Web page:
Paris Olympics to Provide 'Anti-Sex' Beds for Athletes

When we were growing up, there were kids who followed the rules. They did what they were told, happy to do whatever the adults told them. They were the ones who avoided getting into trouble because they did what they were supposed to.

Then there's me.

Well, me, and millions of kids like me.

We were the troublemakers, the mischief-makers, the rule-breakers. We're the ones who, when you tell us not to do something, will do it anyway. Or we'll do a variation of the thing you told us not to do so we can still follow the letter of the law.

But despite what our teachers and parents predicted, we did not turn into hooligans and ne'er-do-wells. We became something much worse.


Entrepreneurs are the bane of every corporate starched-shirt rule follower. Meanwhile, the kids who did everything they were told became another khaki-coated cog in the corporate machine.

Those kids still stick to the rules and strike back against the visionaries and progressives. They can't bear unorthodox thinking and will do anything they can to squash any independent thought that may burble to the surface. And they don't like entrepreneurs.

So the rule-breakers strike out on their own. They do their own thing and solve problems that someone said couldn't be solved.

Most of the innovative products we've ever seen were created because someone said, "This is a problem, how can I fix it?"

Then, someone else said, "It can't be done. Just accept it."

Except, as the old saying goes, "People who say it cannot be done should not interrupt those who are doing it."

So our troublemakers see the problem, and they tinker with it, turn it over in their brains, and it becomes an obsession. They read about it, write about it, and strategize about it with other troublemakers.

Then they solve the problem, leave their jobs, and make millions of dollars. Their rule-following colleagues see what the rule-breaker has done and say, "Why can't I ever do that? Why doesn't anything like that ever happen to me?"

Why do I bring this up?

Because it seems like the Paris Olympics don't want the athletes to have sex.

Weird segue, I know.

Olympics organizers have purchased what the New York Post is calling "anti-sex beds" for the 10,500 athletes who will compete this summer.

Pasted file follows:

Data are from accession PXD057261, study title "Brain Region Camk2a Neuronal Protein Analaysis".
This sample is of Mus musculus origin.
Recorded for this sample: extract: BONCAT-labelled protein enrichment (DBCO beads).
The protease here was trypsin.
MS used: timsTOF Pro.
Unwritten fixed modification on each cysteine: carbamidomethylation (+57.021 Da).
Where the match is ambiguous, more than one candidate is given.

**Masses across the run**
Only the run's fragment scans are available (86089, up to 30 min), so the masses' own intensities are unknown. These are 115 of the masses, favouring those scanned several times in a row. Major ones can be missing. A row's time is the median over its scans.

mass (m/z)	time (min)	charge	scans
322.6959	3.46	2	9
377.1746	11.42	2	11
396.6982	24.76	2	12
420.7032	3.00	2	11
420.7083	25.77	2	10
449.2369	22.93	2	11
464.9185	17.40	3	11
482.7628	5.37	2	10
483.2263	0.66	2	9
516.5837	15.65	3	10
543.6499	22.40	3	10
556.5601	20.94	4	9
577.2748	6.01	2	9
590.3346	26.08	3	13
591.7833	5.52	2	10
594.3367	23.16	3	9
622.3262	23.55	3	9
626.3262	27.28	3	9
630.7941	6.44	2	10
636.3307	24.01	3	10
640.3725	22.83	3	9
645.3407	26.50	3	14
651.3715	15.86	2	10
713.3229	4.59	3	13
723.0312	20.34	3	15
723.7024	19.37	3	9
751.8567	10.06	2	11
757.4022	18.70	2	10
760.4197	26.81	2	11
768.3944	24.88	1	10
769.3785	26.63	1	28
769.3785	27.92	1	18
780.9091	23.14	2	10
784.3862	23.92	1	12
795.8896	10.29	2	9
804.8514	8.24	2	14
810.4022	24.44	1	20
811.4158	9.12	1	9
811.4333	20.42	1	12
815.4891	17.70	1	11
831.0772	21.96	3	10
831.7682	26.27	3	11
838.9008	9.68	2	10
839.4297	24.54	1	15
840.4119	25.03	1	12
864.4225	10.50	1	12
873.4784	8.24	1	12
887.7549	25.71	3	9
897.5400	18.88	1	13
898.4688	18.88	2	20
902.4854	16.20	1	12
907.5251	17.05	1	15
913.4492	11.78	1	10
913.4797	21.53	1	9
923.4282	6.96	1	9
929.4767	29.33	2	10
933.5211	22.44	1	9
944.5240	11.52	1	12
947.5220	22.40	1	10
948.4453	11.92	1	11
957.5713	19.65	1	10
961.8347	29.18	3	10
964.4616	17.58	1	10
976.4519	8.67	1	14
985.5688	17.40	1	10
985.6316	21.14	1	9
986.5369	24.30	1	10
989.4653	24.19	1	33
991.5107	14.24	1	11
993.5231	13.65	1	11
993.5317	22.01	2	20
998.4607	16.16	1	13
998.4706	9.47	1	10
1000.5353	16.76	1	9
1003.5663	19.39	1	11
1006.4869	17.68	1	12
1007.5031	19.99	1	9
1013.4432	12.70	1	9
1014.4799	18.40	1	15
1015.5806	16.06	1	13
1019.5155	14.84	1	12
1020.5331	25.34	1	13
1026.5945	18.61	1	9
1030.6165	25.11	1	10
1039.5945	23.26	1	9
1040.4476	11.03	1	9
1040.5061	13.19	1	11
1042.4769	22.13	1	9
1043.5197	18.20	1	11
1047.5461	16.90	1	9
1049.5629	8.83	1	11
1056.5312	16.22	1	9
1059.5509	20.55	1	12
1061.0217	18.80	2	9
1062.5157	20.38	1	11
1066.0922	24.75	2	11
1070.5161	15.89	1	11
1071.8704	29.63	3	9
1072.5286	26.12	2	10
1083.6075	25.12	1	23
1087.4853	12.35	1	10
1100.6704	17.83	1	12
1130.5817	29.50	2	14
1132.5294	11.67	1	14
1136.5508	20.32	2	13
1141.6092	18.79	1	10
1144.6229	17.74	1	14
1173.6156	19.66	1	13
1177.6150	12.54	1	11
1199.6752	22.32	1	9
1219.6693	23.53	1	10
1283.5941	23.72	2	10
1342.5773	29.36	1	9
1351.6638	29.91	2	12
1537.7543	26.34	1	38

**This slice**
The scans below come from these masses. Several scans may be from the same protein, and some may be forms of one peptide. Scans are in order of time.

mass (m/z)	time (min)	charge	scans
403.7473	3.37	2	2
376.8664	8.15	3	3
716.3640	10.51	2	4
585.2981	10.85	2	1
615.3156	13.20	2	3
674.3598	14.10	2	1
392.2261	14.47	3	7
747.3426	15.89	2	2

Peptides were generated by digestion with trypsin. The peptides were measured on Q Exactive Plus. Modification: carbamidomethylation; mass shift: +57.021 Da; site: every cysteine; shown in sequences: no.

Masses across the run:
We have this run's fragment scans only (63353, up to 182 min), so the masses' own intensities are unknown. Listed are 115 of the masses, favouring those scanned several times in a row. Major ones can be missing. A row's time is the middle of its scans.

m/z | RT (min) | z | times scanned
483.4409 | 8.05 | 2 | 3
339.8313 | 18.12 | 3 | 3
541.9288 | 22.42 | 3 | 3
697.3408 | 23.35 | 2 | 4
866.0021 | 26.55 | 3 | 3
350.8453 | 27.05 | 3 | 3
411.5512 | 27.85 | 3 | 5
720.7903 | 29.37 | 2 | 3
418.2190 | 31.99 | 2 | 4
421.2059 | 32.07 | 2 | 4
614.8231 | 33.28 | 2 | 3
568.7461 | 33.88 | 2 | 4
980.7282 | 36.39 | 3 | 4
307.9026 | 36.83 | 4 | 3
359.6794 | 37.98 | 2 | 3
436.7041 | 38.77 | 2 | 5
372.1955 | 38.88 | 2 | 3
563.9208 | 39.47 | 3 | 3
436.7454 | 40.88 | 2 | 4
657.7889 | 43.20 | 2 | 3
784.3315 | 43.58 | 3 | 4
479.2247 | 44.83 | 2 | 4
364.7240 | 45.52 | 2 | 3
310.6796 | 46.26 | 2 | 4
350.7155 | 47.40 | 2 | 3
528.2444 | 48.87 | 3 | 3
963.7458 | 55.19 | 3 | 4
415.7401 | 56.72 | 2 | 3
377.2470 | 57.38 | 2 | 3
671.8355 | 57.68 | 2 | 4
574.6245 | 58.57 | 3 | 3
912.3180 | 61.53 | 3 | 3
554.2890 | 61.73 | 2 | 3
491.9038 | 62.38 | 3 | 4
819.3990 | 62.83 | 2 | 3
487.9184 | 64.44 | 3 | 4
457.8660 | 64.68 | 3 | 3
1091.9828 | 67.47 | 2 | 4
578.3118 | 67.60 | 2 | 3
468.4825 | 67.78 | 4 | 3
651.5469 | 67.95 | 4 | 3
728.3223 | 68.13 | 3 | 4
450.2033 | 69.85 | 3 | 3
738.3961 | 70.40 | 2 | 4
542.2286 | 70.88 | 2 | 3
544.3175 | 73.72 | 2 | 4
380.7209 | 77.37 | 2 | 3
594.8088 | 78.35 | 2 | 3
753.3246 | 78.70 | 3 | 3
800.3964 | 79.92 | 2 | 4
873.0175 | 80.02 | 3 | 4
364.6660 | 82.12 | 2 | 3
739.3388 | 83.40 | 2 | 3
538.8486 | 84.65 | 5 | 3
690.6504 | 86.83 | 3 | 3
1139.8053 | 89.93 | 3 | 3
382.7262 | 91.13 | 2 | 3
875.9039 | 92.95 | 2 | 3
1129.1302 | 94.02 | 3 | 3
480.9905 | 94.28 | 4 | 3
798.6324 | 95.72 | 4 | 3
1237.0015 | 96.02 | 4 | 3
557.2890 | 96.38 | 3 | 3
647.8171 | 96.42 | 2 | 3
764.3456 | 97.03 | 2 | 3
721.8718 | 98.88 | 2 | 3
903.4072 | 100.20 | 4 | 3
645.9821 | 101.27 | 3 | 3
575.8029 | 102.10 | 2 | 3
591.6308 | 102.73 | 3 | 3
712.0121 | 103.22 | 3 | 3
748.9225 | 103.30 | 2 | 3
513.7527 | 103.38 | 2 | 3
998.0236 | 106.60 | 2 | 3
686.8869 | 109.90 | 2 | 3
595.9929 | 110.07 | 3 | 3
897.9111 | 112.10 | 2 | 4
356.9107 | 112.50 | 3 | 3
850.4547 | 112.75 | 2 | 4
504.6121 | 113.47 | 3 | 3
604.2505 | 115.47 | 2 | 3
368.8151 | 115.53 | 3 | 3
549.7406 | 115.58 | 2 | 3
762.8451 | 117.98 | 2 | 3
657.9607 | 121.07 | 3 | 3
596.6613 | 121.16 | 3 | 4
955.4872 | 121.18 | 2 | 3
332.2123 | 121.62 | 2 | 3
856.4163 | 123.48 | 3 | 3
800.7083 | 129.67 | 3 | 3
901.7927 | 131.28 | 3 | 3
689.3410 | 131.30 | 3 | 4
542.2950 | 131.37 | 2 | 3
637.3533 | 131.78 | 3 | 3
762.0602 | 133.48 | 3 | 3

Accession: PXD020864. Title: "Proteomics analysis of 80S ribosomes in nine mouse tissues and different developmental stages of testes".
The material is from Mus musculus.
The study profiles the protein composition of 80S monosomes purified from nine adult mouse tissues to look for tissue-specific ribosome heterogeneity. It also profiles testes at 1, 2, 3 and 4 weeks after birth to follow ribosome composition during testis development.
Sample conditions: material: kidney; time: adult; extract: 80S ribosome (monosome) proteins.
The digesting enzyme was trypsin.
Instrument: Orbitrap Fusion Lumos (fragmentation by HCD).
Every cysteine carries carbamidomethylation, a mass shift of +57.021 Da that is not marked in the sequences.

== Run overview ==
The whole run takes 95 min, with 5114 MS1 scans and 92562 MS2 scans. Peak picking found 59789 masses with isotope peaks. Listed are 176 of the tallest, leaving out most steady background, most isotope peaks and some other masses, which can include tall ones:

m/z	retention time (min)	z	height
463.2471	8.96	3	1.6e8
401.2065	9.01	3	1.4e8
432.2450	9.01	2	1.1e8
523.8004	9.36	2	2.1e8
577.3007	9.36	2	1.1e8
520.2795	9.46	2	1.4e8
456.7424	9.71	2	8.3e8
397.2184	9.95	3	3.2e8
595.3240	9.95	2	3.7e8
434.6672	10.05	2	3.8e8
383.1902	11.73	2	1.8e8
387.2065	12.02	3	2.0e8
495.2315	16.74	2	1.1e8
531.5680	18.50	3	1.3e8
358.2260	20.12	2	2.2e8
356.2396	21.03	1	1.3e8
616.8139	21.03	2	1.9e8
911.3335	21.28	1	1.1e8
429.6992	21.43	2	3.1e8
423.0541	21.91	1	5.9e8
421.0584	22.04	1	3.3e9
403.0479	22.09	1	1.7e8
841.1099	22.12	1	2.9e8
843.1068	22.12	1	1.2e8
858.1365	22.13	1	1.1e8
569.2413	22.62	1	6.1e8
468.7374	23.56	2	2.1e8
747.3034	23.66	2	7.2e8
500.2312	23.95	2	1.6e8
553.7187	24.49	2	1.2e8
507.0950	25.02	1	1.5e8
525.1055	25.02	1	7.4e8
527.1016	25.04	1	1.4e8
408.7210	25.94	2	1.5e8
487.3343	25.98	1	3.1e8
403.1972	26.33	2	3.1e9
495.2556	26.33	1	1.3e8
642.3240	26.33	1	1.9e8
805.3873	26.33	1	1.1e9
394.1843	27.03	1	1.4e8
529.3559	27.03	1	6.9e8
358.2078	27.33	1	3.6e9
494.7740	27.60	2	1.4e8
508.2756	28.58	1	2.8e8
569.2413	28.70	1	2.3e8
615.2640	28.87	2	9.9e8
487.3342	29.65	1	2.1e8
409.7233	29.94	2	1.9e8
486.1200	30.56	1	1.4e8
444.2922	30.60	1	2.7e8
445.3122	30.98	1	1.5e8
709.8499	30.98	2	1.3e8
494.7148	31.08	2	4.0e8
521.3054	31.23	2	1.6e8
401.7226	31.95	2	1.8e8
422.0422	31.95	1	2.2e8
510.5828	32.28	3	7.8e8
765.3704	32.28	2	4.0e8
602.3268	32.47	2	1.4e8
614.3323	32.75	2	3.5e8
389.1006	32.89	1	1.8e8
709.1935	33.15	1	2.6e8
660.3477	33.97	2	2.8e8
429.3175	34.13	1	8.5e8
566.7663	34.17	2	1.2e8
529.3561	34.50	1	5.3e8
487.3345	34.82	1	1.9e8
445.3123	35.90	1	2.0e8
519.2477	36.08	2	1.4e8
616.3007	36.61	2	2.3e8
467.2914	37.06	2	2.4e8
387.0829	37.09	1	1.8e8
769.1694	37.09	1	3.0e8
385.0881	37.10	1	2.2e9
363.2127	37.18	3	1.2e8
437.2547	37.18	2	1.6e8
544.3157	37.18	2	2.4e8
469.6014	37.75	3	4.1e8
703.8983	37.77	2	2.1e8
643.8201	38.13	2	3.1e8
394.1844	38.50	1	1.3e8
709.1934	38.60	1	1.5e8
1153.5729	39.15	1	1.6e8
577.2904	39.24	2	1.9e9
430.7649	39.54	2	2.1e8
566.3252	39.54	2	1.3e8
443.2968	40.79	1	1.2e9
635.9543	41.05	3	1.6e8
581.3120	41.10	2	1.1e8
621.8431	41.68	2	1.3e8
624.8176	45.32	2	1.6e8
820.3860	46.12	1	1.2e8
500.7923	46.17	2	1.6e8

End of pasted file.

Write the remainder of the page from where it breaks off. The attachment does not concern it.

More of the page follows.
The beds were first introduced in 2021 at the Tokyo Olympics and are made by the Japanese company, Airweave. The frames are made from recycled cardboard, and the mattresses are made from three blocks of polyethylene fibers.

The goal, according to some reports, was to discourage "intimacy among athletes" because we were still in the pandemic in 2021. Or maybe it was because Olympic organizers are afraid of sex. Whatever it was, the beds earned a reputation of being too small and weak to withstand the rigors of two trained athletes. . . well, you know.

Let me interrupt my little story to talk about the word you were thinking about.

In my column, I can write about murder, about people being killed, and about stabbings and shootings. I can use the words that describe the worst things that humans can do to other humans, and we won't bat an eye.

But I cannot use the words that refer to the best things we can do. The things that show love and intimacy. The things that even make other humans. I can't use those words, and if I were an Olympic athlete, I would be strongly discouraged from doing those things.

To be fair, I would also be discouraged from killing my fellow competitors.

However, we have several Olympic sports that are based on the ability of killing or beating the hell out of your fellow humans. We don't have an Olympic competition for, well, you know.

What does all this have to do with cardboard anti-sex beds? And what does that have to do with entrepreneurship?

Because there is an ingenuity — an indomitable spirit —in the people who will sleep in these beds. They will hear the message, "It can't be done. Just accept it."

And they will refuse.

They will tinker with the idea, turn it over in their brains, and it will become an obsession. They will talk about it, read about it, and strategize about it with other troublemakers.

Then, they will come up with a solution, solve the problem, and have the time of their lives. Their rule-following competitors will see what fun the rule-breakers are having and say, "Why can't I ever do that? Why doesn't anything like that ever happen to me?

These are the world's best athletes. They're young, beautiful, the pinnacle of strength and agility, and they're in the most romantic city on Earth. They will not pass up the chance to have sex with someone equally young, beautiful, and strong.

So it's a good thing the organizers lifted the intimacy ban this year and will distribute 300,000 condoms to the athletes. 

Because, as the old saying goes, "People who say it cannot be done should not interrupt those who are doing it."

So make sure you lock your door before you break the rules.

Photo credit: David Rijckaert (III) (, Public Domain)

My new humor novel, Mackinac Island Nation, is finished and available from 4 Horsemen Publications. You can get the ebook and print versions here.